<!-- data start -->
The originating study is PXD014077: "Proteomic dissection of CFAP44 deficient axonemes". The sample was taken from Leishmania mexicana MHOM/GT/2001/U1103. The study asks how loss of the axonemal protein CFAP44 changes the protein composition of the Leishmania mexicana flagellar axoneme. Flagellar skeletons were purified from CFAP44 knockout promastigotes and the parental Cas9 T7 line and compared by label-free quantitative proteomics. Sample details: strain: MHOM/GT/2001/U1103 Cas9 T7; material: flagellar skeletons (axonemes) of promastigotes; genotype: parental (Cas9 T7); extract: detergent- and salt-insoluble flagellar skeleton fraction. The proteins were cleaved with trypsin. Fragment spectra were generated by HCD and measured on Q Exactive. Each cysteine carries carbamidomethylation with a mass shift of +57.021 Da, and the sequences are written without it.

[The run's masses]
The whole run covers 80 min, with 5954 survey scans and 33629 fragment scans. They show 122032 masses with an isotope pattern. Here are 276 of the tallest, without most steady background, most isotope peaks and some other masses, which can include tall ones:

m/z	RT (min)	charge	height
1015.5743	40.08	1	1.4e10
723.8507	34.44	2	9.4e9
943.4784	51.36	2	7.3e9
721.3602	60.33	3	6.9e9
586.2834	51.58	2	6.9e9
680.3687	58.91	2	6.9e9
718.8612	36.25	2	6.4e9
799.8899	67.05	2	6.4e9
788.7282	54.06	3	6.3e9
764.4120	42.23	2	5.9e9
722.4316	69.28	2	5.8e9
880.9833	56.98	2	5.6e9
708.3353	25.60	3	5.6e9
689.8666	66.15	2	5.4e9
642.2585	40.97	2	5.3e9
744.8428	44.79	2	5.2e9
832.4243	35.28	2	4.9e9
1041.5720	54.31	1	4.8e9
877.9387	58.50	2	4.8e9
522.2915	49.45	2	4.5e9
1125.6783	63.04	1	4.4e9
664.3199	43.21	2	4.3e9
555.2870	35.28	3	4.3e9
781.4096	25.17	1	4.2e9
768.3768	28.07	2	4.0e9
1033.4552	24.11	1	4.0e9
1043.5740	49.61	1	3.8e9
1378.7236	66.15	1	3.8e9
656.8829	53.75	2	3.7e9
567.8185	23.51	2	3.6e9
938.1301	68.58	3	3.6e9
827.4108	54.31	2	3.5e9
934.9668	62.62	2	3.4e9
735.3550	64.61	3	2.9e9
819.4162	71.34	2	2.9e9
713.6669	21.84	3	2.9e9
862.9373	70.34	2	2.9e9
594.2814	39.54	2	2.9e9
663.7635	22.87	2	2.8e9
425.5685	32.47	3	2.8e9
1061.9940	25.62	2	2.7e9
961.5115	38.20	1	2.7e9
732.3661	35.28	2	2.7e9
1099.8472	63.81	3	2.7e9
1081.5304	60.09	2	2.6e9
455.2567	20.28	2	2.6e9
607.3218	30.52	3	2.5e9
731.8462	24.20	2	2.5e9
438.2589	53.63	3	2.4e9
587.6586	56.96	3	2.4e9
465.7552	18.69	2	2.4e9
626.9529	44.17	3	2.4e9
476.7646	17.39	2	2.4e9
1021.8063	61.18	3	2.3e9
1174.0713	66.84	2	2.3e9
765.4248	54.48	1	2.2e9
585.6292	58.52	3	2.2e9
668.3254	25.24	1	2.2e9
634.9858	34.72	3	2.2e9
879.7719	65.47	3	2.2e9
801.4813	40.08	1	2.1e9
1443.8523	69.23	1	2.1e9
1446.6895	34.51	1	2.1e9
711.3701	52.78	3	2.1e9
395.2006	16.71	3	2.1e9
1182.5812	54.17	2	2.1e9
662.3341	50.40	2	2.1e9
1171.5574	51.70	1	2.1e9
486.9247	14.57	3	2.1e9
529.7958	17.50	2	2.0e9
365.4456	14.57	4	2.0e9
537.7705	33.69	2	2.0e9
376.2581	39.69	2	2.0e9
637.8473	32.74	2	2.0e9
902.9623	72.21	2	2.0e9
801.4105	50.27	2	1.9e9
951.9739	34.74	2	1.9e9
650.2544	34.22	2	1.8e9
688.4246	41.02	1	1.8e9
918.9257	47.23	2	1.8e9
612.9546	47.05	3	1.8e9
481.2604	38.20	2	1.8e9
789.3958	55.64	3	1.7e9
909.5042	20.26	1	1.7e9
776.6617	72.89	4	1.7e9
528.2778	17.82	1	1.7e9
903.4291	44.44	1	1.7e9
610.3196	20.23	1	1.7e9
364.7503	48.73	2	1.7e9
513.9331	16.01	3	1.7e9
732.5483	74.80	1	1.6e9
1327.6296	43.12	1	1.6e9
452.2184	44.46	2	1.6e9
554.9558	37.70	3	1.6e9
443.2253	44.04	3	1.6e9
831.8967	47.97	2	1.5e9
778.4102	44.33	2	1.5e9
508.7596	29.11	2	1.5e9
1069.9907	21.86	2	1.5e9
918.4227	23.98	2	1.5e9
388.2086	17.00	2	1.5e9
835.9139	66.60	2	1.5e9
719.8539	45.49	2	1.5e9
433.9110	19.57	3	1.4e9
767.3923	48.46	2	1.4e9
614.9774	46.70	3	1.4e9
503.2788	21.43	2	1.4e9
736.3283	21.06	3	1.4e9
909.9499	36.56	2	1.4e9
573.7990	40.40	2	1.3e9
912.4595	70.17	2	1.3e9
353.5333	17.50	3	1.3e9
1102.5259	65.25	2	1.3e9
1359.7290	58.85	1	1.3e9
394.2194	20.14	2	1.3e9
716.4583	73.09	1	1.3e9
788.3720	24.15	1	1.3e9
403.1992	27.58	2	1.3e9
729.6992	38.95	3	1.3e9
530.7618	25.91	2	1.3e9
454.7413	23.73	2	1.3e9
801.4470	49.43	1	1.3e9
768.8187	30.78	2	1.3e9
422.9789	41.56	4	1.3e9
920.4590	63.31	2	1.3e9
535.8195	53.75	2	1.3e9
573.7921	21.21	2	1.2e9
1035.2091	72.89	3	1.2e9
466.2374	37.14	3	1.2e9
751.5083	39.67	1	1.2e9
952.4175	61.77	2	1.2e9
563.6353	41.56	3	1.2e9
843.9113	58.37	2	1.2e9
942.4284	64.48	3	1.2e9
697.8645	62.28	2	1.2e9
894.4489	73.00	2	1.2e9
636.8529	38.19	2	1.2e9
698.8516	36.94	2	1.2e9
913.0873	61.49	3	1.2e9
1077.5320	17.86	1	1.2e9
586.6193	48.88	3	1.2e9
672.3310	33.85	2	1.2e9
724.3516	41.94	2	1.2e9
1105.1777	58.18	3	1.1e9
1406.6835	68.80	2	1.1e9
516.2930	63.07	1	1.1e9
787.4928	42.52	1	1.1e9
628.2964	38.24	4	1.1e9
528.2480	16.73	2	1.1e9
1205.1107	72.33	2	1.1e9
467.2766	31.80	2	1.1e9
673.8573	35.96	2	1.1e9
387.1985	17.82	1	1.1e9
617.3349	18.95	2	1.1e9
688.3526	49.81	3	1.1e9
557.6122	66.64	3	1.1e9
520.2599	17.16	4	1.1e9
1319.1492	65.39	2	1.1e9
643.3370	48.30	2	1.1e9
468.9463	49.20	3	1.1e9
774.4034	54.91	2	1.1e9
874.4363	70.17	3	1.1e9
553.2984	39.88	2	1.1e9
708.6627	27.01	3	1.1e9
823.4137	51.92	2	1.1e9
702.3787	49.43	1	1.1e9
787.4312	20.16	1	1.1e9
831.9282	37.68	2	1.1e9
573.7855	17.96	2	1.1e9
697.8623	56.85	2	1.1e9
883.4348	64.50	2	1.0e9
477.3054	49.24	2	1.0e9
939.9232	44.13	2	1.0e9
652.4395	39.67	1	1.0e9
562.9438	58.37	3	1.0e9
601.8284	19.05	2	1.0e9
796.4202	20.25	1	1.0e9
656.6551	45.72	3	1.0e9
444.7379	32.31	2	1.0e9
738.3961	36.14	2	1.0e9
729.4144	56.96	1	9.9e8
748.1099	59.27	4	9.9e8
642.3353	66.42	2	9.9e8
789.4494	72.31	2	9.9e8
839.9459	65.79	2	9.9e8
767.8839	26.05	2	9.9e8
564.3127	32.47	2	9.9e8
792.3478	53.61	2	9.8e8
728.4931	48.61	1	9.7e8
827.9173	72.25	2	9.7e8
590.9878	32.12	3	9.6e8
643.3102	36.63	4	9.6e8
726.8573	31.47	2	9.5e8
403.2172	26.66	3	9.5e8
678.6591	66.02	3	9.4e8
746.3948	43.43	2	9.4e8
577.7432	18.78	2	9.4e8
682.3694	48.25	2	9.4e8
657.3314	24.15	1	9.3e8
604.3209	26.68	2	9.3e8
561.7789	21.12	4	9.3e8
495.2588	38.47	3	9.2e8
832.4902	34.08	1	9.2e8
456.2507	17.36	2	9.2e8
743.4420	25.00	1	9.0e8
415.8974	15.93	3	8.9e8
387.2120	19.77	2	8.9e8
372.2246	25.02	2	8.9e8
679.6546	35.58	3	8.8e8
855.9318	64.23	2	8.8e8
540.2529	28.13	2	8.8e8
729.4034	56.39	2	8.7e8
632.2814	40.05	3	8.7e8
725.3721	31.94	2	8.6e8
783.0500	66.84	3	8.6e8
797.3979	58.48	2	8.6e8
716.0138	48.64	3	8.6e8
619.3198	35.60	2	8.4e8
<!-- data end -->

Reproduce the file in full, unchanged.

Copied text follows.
The originating study is PXD014077: "Proteomic dissection of CFAP44 deficient axonemes". The sample was taken from Leishmania mexicana MHOM/GT/2001/U1103. The study asks how loss of the axonemal protein CFAP44 changes the protein composition of the Leishmania mexicana flagellar axoneme. Flagellar skeletons were purified from CFAP44 knockout promastigotes and the parental Cas9 T7 line and compared by label-free quantitative proteomics. Sample details: strain: MHOM/GT/2001/U1103 Cas9 T7; material: flagellar skeletons (axonemes) of promastigotes; genotype: parental (Cas9 T7); extract: detergent- and salt-insoluble flagellar skeleton fraction. The proteins were cleaved with trypsin. Fragment spectra were generated by HCD and measured on Q Exactive. Each cysteine carries carbamidomethylation with a mass shift of +57.021 Da, and the sequences are written without it.

[The run's masses]
The whole run covers 80 min, with 5954 survey scans and 33629 fragment scans. They show 122032 masses with an isotope pattern. Here are 276 of the tallest, without most steady background, most isotope peaks and some other masses, which can include tall ones:

m/z	RT (min)	charge	height
1015.5743	40.08	1	1.4e10
723.8507	34.44	2	9.4e9
943.4784	51.36	2	7.3e9
721.3602	60.33	3	6.9e9
586.2834	51.58	2	6.9e9
680.3687	58.91	2	6.9e9
718.8612	36.25	2	6.4e9
799.8899	67.05	2	6.4e9
788.7282	54.06	3	6.3e9
764.4120	42.23	2	5.9e9
722.4316	69.28	2	5.8e9
880.9833	56.98	2	5.6e9
708.3353	25.60	3	5.6e9
689.8666	66.15	2	5.4e9
642.2585	40.97	2	5.3e9
744.8428	44.79	2	5.2e9
832.4243	35.28	2	4.9e9
1041.5720	54.31	1	4.8e9
877.9387	58.50	2	4.8e9
522.2915	49.45	2	4.5e9
1125.6783	63.04	1	4.4e9
664.3199	43.21	2	4.3e9
555.2870	35.28	3	4.3e9
781.4096	25.17	1	4.2e9
768.3768	28.07	2	4.0e9
1033.4552	24.11	1	4.0e9
1043.5740	49.61	1	3.8e9
1378.7236	66.15	1	3.8e9
656.8829	53.75	2	3.7e9
567.8185	23.51	2	3.6e9
938.1301	68.58	3	3.6e9
827.4108	54.31	2	3.5e9
934.9668	62.62	2	3.4e9
735.3550	64.61	3	2.9e9
819.4162	71.34	2	2.9e9
713.6669	21.84	3	2.9e9
862.9373	70.34	2	2.9e9
594.2814	39.54	2	2.9e9
663.7635	22.87	2	2.8e9
425.5685	32.47	3	2.8e9
1061.9940	25.62	2	2.7e9
961.5115	38.20	1	2.7e9
732.3661	35.28	2	2.7e9
1099.8472	63.81	3	2.7e9
1081.5304	60.09	2	2.6e9
455.2567	20.28	2	2.6e9
607.3218	30.52	3	2.5e9
731.8462	24.20	2	2.5e9
438.2589	53.63	3	2.4e9
587.6586	56.96	3	2.4e9
465.7552	18.69	2	2.4e9
626.9529	44.17	3	2.4e9
476.7646	17.39	2	2.4e9
1021.8063	61.18	3	2.3e9
1174.0713	66.84	2	2.3e9
765.4248	54.48	1	2.2e9
585.6292	58.52	3	2.2e9
668.3254	25.24	1	2.2e9
634.9858	34.72	3	2.2e9
879.7719	65.47	3	2.2e9
801.4813	40.08	1	2.1e9
1443.8523	69.23	1	2.1e9
1446.6895	34.51	1	2.1e9
711.3701	52.78	3	2.1e9
395.2006	16.71	3	2.1e9
1182.5812	54.17	2	2.1e9
662.3341	50.40	2	2.1e9
1171.5574	51.70	1	2.1e9
486.9247	14.57	3	2.1e9
529.7958	17.50	2	2.0e9
365.4456	14.57	4	2.0e9
537.7705	33.69	2	2.0e9
376.2581	39.69	2	2.0e9
637.8473	32.74	2	2.0e9
902.9623	72.21	2	2.0e9
801.4105	50.27	2	1.9e9
951.9739	34.74	2	1.9e9
650.2544	34.22	2	1.8e9
688.4246	41.02	1	1.8e9
918.9257	47.23	2	1.8e9
612.9546	47.05	3	1.8e9
481.2604	38.20	2	1.8e9
789.3958	55.64	3	1.7e9
909.5042	20.26	1	1.7e9
776.6617	72.89	4	1.7e9
528.2778	17.82	1	1.7e9
903.4291	44.44	1	1.7e9
610.3196	20.23	1	1.7e9
364.7503	48.73	2	1.7e9
513.9331	16.01	3	1.7e9
732.5483	74.80	1	1.6e9
1327.6296	43.12	1	1.6e9
452.2184	44.46	2	1.6e9
554.9558	37.70	3	1.6e9
443.2253	44.04	3	1.6e9
831.8967	47.97	2	1.5e9
778.4102	44.33	2	1.5e9
508.7596	29.11	2	1.5e9
1069.9907	21.86	2	1.5e9
918.4227	23.98	2	1.5e9
388.2086	17.00	2	1.5e9
835.9139	66.60	2	1.5e9
719.8539	45.49	2	1.5e9
433.9110	19.57	3	1.4e9
767.3923	48.46	2	1.4e9
614.9774	46.70	3	1.4e9
503.2788	21.43	2	1.4e9
736.3283	21.06	3	1.4e9
909.9499	36.56	2	1.4e9
573.7990	40.40	2	1.3e9
912.4595	70.17	2	1.3e9
353.5333	17.50	3	1.3e9
1102.5259	65.25	2	1.3e9
1359.7290	58.85	1	1.3e9
394.2194	20.14	2	1.3e9
716.4583	73.09	1	1.3e9
788.3720	24.15	1	1.3e9
403.1992	27.58	2	1.3e9
729.6992	38.95	3	1.3e9
530.7618	25.91	2	1.3e9
454.7413	23.73	2	1.3e9
801.4470	49.43	1	1.3e9
768.8187	30.78	2	1.3e9
422.9789	41.56	4	1.3e9
920.4590	63.31	2	1.3e9
535.8195	53.75	2	1.3e9
573.7921	21.21	2	1.2e9
1035.2091	72.89	3	1.2e9
466.2374	37.14	3	1.2e9
751.5083	39.67	1	1.2e9
952.4175	61.77	2	1.2e9
563.6353	41.56	3	1.2e9
843.9113	58.37	2	1.2e9
942.4284	64.48	3	1.2e9
697.8645	62.28	2	1.2e9
894.4489	73.00	2	1.2e9
636.8529	38.19	2	1.2e9
698.8516	36.94	2	1.2e9
913.0873	61.49	3	1.2e9
1077.5320	17.86	1	1.2e9
586.6193	48.88	3	1.2e9
672.3310	33.85	2	1.2e9
724.3516	41.94	2	1.2e9
1105.1777	58.18	3	1.1e9
1406.6835	68.80	2	1.1e9
516.2930	63.07	1	1.1e9
787.4928	42.52	1	1.1e9
628.2964	38.24	4	1.1e9
528.2480	16.73	2	1.1e9
1205.1107	72.33	2	1.1e9
467.2766	31.80	2	1.1e9
673.8573	35.96	2	1.1e9
387.1985	17.82	1	1.1e9
617.3349	18.95	2	1.1e9
688.3526	49.81	3	1.1e9
557.6122	66.64	3	1.1e9
520.2599	17.16	4	1.1e9
1319.1492	65.39	2	1.1e9
643.3370	48.30	2	1.1e9
468.9463	49.20	3	1.1e9
774.4034	54.91	2	1.1e9
874.4363	70.17	3	1.1e9
553.2984	39.88	2	1.1e9
708.6627	27.01	3	1.1e9
823.4137	51.92	2	1.1e9
702.3787	49.43	1	1.1e9
787.4312	20.16	1	1.1e9
831.9282	37.68	2	1.1e9
573.7855	17.96	2	1.1e9
697.8623	56.85	2	1.1e9
883.4348	64.50	2	1.0e9
477.3054	49.24	2	1.0e9
939.9232	44.13	2	1.0e9
652.4395	39.67	1	1.0e9
562.9438	58.37	3	1.0e9
601.8284	19.05	2	1.0e9
796.4202	20.25	1	1.0e9
656.6551	45.72	3	1.0e9
444.7379	32.31	2	1.0e9
738.3961	36.14	2	1.0e9
729.4144	56.96	1	9.9e8
748.1099	59.27	4	9.9e8
642.3353	66.42	2	9.9e8
789.4494	72.31	2	9.9e8
839.9459	65.79	2	9.9e8
767.8839	26.05	2	9.9e8
564.3127	32.47	2	9.9e8
792.3478	53.61	2	9.8e8
728.4931	48.61	1	9.7e8
827.9173	72.25	2	9.7e8
590.9878	32.12	3	9.6e8
643.3102	36.63	4	9.6e8
726.8573	31.47	2	9.5e8
403.2172	26.66	3	9.5e8
678.6591	66.02	3	9.4e8
746.3948	43.43	2	9.4e8
577.7432	18.78	2	9.4e8
682.3694	48.25	2	9.4e8
657.3314	24.15	1	9.3e8
604.3209	26.68	2	9.3e8
561.7789	21.12	4	9.3e8
495.2588	38.47	3	9.2e8
832.4902	34.08	1	9.2e8
456.2507	17.36	2	9.2e8
743.4420	25.00	1	9.0e8
415.8974	15.93	3	8.9e8
387.2120	19.77	2	8.9e8
372.2246	25.02	2	8.9e8
679.6546	35.58	3	8.8e8
855.9318	64.23	2	8.8e8
540.2529	28.13	2	8.8e8
729.4034	56.39	2	8.7e8
632.2814	40.05	3	8.7e8
725.3721	31.94	2	8.6e8
783.0500	66.84	3	8.6e8
797.3979	58.48	2	8.6e8
716.0138	48.64	3	8.6e8
619.3198	35.60	2	8.4e8